Interview for National Hispanic Heritage Month

This interview is to give a small perspective, of the many, for National Hispanic Heritage Month. The interviewee has decided to be anonymous but has allowed the following information to be known: 18-year-old, Hispanic, first-generation student, attends Grand Canyon University and is DACA (Deferred Action for Childhood Arrivals).  


Q: What is your current major? What do you plan to do with your degree? 

A: Currently, my major is pre-med, and I hope that I can get into medical school to specialize in trauma surgery or cardio. 


Q: What do you think is the best and worst part about being Hispanic? 

A: The best part about being Hispanic is the culture. As a whole, we are a united group. We truly get to celebrate such a beautiful culture. However, the culture receives a lot of negative perspectives. We deal with the consequences of racial discrimination, mostly here in the United States, so I think that’s one of the worst things because at the same time I want to celebrate my culture and celebrate who I am, but on the other hand, I’ve always felt like I’ve had to hide who I am. 


Q: How does it feel to be a first-generation student? What challenges have you faced?

A: It makes me feel a little nervous, cause there’s a lot of responsibility and expectations on me. I have to set the example for my sister who is going to come into college in 2 years so being the first one to graduate is very difficult and you don’t get a lot of guidance from your parents who are supposed to be your first person to go to whenever you have a question, but since they have no knowledge of what it’s like going to college, its very difficult for me to actually gain experience from them.  


Q: Has there ever been a moment when a person has stereotyped you?

A: Yes. One of the things I hear most often is “I didn’t expect you to be that smart”, because of who I am, and how I look. People, I guess, just expect us Hispanics to not be as intelligent or have many opportunities that allow us to be as intelligent as everyone else and so I feel that’s one of the stereotypes that has been one of the things I notice the most. People don’t expect me to have so much knowledge and be at the same pace as someone who has had way more opportunities than I have.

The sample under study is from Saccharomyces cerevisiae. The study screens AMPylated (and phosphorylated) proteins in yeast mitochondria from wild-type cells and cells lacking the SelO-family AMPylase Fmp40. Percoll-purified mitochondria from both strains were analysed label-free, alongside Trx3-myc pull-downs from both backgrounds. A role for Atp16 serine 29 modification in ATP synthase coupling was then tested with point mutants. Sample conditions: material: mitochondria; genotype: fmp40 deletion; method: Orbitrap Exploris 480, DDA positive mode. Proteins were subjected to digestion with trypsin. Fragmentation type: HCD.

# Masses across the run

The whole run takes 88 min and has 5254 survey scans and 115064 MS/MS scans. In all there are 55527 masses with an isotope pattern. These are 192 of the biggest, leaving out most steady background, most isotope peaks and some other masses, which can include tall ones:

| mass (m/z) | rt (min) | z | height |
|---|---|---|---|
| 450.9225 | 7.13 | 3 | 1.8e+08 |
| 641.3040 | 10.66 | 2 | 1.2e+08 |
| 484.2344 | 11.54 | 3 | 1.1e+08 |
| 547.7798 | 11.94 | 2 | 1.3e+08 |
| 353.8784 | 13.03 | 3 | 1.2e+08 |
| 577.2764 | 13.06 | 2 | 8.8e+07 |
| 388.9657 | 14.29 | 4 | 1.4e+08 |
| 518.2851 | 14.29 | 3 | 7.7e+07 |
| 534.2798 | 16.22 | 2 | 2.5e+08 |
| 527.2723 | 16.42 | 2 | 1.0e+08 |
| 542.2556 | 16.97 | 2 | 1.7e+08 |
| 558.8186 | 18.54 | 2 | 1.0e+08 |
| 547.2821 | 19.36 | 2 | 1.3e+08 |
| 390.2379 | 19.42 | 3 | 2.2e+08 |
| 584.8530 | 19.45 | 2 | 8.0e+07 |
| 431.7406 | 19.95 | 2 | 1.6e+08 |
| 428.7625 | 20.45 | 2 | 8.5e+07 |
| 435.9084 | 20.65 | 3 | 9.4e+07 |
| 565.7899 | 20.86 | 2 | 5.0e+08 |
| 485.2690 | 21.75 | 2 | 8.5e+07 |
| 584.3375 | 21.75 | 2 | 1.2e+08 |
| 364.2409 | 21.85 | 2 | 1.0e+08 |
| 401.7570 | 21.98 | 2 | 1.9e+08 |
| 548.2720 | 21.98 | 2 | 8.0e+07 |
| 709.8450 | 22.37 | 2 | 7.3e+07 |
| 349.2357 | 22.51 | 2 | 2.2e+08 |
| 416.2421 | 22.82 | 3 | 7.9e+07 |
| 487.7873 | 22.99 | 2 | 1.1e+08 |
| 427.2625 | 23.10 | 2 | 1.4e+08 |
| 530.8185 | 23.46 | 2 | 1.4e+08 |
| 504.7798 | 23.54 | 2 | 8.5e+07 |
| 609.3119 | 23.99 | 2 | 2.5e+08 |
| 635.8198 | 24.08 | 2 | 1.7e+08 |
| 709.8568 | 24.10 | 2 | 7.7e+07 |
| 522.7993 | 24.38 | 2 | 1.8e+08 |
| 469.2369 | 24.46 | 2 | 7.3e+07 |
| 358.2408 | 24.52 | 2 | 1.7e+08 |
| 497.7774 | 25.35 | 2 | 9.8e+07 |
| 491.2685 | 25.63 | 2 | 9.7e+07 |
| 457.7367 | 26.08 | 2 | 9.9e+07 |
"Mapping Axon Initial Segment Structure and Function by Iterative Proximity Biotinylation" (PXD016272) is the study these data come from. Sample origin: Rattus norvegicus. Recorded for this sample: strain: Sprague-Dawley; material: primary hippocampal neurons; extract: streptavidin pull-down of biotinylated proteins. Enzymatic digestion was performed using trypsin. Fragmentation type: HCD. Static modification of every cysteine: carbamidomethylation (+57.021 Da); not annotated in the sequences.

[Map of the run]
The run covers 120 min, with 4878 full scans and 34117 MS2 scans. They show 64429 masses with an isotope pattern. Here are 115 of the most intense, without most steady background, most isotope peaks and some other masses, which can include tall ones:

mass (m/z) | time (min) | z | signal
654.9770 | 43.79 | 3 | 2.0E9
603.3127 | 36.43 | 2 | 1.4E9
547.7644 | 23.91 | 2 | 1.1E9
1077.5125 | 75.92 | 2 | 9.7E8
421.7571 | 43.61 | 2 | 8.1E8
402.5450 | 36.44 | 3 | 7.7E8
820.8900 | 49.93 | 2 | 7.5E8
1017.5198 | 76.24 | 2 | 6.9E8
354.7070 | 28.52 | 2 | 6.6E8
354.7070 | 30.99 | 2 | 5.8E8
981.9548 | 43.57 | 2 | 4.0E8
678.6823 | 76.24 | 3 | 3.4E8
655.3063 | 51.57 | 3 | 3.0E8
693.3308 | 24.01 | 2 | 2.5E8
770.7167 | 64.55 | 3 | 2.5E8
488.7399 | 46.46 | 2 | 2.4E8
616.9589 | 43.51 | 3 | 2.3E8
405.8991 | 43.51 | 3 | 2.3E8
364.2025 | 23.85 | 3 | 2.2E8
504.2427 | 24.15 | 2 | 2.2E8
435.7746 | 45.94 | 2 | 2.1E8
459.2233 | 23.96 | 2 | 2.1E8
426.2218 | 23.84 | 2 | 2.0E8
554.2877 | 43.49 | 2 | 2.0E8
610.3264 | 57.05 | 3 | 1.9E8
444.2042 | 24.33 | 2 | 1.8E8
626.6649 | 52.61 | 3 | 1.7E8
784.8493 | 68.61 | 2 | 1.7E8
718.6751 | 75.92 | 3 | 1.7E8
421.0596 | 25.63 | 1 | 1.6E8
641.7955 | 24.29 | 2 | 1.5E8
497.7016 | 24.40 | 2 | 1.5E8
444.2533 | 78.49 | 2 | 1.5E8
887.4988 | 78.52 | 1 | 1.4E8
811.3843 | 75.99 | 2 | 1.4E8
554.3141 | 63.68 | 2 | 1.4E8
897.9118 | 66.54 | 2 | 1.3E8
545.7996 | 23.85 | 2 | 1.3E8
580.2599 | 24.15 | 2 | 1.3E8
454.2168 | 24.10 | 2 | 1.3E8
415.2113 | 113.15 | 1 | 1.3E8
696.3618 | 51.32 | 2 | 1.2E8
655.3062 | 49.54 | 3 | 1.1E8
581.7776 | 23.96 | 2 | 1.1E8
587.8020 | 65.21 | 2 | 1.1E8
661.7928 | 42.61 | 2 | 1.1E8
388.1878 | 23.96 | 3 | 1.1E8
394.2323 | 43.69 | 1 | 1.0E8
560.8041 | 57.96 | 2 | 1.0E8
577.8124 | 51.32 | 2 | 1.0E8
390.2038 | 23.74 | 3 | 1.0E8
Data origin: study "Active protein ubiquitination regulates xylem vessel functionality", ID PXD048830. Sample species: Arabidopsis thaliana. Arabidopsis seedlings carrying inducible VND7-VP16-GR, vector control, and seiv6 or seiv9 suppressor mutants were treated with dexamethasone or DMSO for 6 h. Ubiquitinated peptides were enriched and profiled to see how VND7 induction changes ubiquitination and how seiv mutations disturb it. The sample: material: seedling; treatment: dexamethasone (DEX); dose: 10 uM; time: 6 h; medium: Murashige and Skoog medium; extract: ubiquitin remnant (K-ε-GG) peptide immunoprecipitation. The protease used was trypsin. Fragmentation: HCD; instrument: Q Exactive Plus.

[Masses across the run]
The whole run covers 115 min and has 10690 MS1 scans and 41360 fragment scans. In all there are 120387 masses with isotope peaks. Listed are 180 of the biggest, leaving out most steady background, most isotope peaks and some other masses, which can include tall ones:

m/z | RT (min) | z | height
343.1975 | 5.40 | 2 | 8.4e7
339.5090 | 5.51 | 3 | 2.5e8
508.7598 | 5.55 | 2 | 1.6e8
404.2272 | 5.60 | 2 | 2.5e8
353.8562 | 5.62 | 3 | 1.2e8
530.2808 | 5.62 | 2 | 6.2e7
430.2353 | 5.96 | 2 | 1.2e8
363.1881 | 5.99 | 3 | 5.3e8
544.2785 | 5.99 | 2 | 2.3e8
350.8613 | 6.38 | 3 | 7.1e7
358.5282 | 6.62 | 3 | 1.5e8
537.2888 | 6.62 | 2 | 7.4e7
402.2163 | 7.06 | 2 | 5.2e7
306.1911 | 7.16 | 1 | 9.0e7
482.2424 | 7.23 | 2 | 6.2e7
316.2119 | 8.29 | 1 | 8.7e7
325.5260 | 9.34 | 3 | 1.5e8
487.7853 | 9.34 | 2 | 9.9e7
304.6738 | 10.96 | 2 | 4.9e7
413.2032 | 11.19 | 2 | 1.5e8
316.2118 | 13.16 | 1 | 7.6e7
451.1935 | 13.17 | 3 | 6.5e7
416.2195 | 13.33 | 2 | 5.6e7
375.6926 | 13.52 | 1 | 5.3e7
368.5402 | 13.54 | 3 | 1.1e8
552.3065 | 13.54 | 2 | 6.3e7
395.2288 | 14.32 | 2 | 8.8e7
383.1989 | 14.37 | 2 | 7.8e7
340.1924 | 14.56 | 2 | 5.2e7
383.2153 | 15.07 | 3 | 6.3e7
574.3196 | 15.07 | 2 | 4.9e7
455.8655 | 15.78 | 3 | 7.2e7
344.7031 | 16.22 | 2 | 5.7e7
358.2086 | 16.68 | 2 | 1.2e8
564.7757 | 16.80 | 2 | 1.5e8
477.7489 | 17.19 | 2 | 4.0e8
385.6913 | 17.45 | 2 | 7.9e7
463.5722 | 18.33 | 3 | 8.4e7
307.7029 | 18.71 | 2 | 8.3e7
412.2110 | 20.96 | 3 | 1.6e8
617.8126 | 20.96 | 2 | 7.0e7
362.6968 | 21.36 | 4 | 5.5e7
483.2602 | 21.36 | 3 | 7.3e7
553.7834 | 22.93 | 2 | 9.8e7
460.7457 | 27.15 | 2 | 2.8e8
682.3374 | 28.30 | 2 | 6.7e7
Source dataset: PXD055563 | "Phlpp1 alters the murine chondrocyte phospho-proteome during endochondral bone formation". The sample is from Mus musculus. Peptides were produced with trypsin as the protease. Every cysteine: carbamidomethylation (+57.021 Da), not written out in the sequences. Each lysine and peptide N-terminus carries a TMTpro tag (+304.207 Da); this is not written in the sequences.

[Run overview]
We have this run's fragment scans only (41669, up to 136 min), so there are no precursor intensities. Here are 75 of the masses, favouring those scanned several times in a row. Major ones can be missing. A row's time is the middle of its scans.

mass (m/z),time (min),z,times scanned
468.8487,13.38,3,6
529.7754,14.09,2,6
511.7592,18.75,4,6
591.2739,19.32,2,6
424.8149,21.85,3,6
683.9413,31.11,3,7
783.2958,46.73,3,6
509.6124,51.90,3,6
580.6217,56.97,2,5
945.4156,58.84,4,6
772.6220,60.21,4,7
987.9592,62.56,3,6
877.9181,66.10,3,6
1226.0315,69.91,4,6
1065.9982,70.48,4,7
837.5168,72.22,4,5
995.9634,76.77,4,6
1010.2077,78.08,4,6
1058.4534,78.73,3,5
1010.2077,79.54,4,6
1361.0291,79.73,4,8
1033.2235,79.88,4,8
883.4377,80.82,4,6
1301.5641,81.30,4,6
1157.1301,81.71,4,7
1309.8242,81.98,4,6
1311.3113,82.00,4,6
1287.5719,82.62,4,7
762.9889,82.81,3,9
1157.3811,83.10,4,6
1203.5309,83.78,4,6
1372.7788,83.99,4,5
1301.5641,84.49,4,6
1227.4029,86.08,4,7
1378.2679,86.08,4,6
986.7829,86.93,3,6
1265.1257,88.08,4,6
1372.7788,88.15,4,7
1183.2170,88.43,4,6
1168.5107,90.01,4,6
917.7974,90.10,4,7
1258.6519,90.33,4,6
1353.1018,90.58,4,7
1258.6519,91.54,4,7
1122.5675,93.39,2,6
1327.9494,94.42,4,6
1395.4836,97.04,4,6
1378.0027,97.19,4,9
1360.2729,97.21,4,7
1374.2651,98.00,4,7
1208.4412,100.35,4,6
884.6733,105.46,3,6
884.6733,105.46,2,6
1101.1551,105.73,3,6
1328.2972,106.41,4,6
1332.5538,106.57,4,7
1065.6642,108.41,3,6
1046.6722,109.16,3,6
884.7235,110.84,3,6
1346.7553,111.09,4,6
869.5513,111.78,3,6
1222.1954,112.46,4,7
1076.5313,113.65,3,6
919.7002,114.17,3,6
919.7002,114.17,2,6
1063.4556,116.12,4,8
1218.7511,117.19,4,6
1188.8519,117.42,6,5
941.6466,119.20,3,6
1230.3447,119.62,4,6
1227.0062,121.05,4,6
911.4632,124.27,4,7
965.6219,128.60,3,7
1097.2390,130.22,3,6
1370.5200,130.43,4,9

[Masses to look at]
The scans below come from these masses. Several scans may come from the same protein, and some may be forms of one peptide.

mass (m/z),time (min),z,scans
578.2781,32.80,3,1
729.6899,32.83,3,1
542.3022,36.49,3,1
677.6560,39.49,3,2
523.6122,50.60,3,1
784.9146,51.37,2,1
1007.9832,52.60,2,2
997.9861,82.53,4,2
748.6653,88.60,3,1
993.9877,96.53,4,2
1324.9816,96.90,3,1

Q: What is a Hispanic tradition you wish to pass down, that your parents have passed down to you?

A: One of them is either cooking or overall my ethics. As Hispanics, we are very family-oriented and for us its more about fitting into who we are as a person and making our family proud. I hope that I can instill the same type of ethics in my kids in the future and hope that they want to do what they’re doing because they love to do it and because they want to make themselves and their family proud.

Q: What do you think of the immigrant detaining camps by the border? 

A: It’s difficult to hear and see it, because coming from Mexico myself, being born there and coming here, I always think “that could’ve been me”, but there’s also in an indifference that has occurred in my life at this point. There are so many bad and negative things happening to Hispanics overall, that I’ve become indifferent to seeing some of these very awful things happening to us but it’s also something I’m just not going to pass over and not think about, it’s just that for the moment, I can’t do anything about it, it’s just really sad to know that you could have been in that same situation.


Q: What is something you feel people should be more aware of? 

A: Racial discrimination, people need to be aware that the things they say. Just because you’re in a free country that gives you your first amendment right to give your opinion, does not mean you should. I feel like if you don’t have anything nice to say, don’t say it. Just because you have the right to speak your mind, doesn’t mean you should. Racial discrimination is such a huge thing because there is a lot that happens behind words where your friend might make a tiny comment and make you feel uncomfortable about who you are and it goes unnoticed because they are living behind a curtain of, where they grew entitled, so it’s very difficult to feel comfortable in a country that’s not, supposedly, yours. 


Q: Is there anything you would change in your life at this moment? 

A: I wish I was in the situation where I didn’t have to work and go to school, because of my family coming from Mexico, and being poor here and not being able to use a lot of resources, I’ve had to be responsible for everything that is my expenses, school, and everything. Even with my scholarship, I still have to pay a lot of my stuff and that’s one of the ethics that Hispanics families try to integrate into their kids, is that you need to gain some responsibility from a very young age. Mostly if you come to the United States a lot of the Hispanics families try to go unnoticed in this country and when doing that, they’re also working very hard for all their dreams, and they want the same things for their kids so I just wished I didn’t have to work so hard and I had the same opportunity as anyone else who are getting to just come to college and their parents are paying it all for them.